- We improved our communication skills and we managed to make the most out of both joyful and pressing moments
- We exercised how to organize and track tasks more efficiently thanks to our daily standups
- We proved, once again, how much complementarity matters in getting the best possible results.
All in all, it was a beautiful exercise that helped us create stronger bonds, earn more trust, and highlight a great feeling of belonging. These are traits and perks hard to convert them into money, but they are definitely priceless for both our evolution as professionals and how we are going to approach upcoming marketing campaigns.
Flamingo: Getting a grip on our future
In our previous Transparency Report, we’ve talked about Style Manager and how we were pushing things forward for the way a customer customizes its site style consistently and predictably. Even though we haven’t posted any updates, the whole project is alive and kicking in most of our themes.
The last six months represented an intense period of research and development, often ending up in places we didn’t quite expect. And when we say research, we really mean it. We’ve squeezed all the extra time we could “steal” from our primary focus (WordPress themes) and deep dive into a wide range of human and technical subjects, discovering whole areas of knowledge we were oblivious before.
While our journey started as an additional layer on top of our products, we’ve realized soon enough that we were in a rather advantageous position. By being so stringent on design and “decisions, not options” since our beginnings, we’ve sort of trained ourselves to constantly think of systems, constraints and, more importantly, conveying design intent through code. Throughout the research, we’ve realized that we already had what it took to tackle a more meaningful problem than merely offering a set of style guides.
We got hooked by the challenge of enabling a more balanced, two-way relationship between design and development. If “OK. Yet another project about bridging the gap between design and development with standardized components gathered in a design system” sprang to mind, you are on the wrong path. The whole hype around “everyone should have and maintain a design system” (pushed by designers) is not our main focus.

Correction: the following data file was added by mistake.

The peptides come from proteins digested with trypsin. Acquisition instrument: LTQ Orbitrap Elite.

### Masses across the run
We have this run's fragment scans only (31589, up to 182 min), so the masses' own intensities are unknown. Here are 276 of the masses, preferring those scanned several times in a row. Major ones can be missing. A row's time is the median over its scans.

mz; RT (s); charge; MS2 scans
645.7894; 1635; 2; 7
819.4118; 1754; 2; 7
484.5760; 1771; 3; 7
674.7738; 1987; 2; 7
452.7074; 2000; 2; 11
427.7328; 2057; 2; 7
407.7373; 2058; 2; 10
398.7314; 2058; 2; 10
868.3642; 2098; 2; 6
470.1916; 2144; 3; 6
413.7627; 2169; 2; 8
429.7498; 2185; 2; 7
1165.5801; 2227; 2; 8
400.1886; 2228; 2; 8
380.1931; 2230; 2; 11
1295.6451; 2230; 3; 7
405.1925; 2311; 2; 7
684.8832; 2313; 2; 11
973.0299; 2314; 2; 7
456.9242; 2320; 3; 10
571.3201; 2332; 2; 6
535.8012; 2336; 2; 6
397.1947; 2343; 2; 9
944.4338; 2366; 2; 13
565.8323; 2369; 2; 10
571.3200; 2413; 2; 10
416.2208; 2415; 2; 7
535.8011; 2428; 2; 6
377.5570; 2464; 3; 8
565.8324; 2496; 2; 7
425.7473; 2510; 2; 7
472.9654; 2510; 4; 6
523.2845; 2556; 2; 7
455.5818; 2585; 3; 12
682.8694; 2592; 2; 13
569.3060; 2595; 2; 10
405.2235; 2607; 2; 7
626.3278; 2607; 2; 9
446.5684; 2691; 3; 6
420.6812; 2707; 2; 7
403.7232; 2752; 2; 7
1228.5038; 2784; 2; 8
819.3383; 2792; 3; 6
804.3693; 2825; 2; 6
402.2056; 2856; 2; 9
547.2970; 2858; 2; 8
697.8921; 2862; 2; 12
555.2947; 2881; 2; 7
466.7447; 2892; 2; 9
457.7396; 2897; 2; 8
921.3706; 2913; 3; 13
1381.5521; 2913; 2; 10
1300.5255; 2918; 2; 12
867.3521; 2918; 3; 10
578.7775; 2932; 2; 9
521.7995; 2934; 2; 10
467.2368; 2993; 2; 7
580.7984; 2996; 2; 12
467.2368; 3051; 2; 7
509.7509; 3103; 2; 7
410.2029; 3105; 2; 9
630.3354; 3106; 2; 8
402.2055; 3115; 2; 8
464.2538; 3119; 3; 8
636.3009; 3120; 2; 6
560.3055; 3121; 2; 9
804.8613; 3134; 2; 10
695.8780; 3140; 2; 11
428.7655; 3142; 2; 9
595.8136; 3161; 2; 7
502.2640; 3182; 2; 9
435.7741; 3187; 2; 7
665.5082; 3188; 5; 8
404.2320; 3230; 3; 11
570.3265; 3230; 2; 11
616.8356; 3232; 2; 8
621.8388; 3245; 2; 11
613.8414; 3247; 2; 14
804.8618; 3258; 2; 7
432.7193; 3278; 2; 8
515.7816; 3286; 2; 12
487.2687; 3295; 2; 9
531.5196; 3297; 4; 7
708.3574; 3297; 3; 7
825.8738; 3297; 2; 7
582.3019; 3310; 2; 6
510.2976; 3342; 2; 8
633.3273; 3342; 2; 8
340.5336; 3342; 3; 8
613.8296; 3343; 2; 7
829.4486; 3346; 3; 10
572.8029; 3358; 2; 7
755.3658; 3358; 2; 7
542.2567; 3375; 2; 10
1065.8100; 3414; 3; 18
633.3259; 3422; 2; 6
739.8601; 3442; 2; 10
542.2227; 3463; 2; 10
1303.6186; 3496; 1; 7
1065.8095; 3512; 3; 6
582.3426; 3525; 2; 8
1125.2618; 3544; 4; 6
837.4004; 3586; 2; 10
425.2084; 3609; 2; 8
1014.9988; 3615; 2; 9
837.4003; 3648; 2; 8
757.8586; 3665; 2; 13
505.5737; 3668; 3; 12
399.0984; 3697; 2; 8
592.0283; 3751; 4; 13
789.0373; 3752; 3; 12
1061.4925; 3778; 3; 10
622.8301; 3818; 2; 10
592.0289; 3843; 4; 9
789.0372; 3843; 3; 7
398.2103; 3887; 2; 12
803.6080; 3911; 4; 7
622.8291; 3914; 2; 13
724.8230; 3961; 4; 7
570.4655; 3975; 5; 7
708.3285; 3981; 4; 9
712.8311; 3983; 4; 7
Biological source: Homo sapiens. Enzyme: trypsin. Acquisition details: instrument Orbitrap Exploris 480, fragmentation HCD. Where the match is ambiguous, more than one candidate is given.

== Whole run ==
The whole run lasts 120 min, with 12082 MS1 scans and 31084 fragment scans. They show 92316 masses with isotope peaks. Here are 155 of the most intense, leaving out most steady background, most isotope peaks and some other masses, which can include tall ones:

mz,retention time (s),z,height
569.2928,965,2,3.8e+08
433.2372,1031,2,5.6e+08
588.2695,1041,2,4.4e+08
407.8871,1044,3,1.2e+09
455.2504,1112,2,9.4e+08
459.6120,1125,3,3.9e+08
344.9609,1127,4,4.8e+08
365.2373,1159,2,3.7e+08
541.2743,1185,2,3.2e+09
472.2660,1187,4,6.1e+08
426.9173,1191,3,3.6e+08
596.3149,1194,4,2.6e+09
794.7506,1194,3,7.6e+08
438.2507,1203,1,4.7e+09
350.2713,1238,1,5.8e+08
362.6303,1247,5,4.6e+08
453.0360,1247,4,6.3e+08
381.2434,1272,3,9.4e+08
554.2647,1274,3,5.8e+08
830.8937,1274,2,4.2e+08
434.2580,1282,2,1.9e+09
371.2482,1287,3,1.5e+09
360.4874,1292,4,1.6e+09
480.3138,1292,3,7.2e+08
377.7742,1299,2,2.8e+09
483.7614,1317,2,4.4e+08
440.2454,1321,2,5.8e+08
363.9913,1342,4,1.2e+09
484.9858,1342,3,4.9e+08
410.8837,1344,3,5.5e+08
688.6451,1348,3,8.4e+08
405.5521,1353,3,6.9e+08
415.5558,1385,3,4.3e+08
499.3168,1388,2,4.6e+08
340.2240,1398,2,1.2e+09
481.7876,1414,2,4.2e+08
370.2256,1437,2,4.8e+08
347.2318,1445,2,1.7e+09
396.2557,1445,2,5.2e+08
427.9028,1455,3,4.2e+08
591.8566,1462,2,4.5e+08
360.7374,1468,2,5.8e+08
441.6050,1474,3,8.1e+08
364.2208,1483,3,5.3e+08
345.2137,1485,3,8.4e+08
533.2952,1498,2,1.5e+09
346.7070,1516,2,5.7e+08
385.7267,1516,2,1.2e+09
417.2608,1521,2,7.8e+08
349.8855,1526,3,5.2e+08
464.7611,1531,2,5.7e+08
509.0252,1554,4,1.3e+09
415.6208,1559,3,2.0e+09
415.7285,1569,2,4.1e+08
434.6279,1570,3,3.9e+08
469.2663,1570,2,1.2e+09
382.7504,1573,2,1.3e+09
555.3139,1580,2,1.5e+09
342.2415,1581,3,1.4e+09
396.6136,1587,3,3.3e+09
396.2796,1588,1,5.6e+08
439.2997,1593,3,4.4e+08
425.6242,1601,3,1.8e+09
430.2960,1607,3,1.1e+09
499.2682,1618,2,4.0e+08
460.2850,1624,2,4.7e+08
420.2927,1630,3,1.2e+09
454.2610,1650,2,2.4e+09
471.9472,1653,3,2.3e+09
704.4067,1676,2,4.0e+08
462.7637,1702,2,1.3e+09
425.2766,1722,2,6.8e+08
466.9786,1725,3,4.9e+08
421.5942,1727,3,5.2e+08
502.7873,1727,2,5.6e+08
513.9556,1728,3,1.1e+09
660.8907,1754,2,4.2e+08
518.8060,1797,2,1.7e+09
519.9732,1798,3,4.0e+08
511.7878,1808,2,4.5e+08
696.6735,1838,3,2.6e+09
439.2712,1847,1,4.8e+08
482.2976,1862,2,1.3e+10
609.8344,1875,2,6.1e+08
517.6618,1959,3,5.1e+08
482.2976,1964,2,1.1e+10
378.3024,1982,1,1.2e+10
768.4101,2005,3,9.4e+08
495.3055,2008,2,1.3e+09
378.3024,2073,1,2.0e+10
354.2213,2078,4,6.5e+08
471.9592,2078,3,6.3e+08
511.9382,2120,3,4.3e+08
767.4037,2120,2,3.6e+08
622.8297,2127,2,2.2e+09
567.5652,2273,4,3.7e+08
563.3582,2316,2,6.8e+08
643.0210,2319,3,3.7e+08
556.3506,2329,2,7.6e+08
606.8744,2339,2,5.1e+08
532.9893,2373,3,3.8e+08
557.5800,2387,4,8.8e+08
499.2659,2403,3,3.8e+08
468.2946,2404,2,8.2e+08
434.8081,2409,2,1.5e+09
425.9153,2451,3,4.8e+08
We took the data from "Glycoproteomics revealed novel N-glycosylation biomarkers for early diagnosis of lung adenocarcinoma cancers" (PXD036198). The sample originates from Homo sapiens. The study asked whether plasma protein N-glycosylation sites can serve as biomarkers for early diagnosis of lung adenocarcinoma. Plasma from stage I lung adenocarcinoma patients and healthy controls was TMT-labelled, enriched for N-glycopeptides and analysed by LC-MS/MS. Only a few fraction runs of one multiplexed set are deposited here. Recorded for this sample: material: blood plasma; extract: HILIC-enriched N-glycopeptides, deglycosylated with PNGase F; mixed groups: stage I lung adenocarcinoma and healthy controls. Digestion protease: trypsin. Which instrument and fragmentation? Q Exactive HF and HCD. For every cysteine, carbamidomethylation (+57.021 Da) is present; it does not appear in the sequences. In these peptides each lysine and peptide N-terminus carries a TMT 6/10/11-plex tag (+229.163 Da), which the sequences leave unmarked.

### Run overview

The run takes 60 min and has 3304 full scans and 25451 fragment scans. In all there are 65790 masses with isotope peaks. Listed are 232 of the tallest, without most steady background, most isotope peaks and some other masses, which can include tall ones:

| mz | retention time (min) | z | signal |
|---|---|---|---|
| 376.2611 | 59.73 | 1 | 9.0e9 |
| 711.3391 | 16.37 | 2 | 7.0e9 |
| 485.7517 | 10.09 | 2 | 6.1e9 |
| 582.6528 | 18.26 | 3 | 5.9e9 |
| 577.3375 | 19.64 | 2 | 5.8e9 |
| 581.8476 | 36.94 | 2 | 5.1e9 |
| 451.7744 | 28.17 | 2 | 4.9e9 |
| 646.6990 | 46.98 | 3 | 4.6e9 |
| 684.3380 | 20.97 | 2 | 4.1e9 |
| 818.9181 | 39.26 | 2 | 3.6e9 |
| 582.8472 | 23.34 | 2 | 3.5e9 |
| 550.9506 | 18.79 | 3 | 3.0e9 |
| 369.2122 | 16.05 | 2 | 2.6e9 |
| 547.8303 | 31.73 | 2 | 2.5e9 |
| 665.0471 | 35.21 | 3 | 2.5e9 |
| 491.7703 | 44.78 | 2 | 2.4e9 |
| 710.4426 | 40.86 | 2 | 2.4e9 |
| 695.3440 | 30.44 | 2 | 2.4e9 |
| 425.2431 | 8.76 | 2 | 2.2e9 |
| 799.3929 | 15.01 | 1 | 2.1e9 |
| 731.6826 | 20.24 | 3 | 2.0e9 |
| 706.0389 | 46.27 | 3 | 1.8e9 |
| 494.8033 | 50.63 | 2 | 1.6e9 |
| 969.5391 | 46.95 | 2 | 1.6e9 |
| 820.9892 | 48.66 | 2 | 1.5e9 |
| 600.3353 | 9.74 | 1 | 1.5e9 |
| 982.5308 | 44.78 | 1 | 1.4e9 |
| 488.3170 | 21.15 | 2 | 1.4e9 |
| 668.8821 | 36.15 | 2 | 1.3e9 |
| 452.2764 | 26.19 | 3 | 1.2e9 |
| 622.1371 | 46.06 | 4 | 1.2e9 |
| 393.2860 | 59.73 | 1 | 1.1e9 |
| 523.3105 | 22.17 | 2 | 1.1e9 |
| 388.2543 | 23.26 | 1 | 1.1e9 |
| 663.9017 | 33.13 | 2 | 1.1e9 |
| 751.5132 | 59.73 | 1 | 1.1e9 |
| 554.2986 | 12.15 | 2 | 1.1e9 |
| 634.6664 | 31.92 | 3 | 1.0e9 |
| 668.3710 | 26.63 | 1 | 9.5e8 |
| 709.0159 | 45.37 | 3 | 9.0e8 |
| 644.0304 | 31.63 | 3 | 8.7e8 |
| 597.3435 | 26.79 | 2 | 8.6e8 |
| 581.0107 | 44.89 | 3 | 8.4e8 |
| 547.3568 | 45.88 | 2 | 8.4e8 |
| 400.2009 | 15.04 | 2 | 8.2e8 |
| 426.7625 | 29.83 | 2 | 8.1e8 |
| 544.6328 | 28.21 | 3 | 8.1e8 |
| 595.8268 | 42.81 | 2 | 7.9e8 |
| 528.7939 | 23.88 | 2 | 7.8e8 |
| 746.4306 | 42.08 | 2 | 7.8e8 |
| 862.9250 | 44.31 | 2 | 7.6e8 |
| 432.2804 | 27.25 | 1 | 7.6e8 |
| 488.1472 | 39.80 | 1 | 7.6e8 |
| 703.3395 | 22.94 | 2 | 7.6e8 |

With Flamingo we aim at bridging the gap between minds and the actual medium the end digital product will live in (the web, mobile apps, AR, VR, who knows what else). We want to help designers break free from the (digital) pen and paper they have been forced to use for years and instead use a tool that is adapted to their way of thinking, and to their processes, and ultimately help them make better, more informed product decisions.
For such a tool to exist and deliver on its promises, the relationship between designers and developers needs to change because we need to infuse the work environment with the end medium knowledge held by developers. The tool needs to provide feedback about the real-life capabilities and constraints of the digital medium(s). By going there, we open the possibility of two-way collaboration between design and development, significantly improving communication (and eliminating that dreaded handoff), cutting down product creation and maintenance costs, and deliver products that make full use of their digital medium.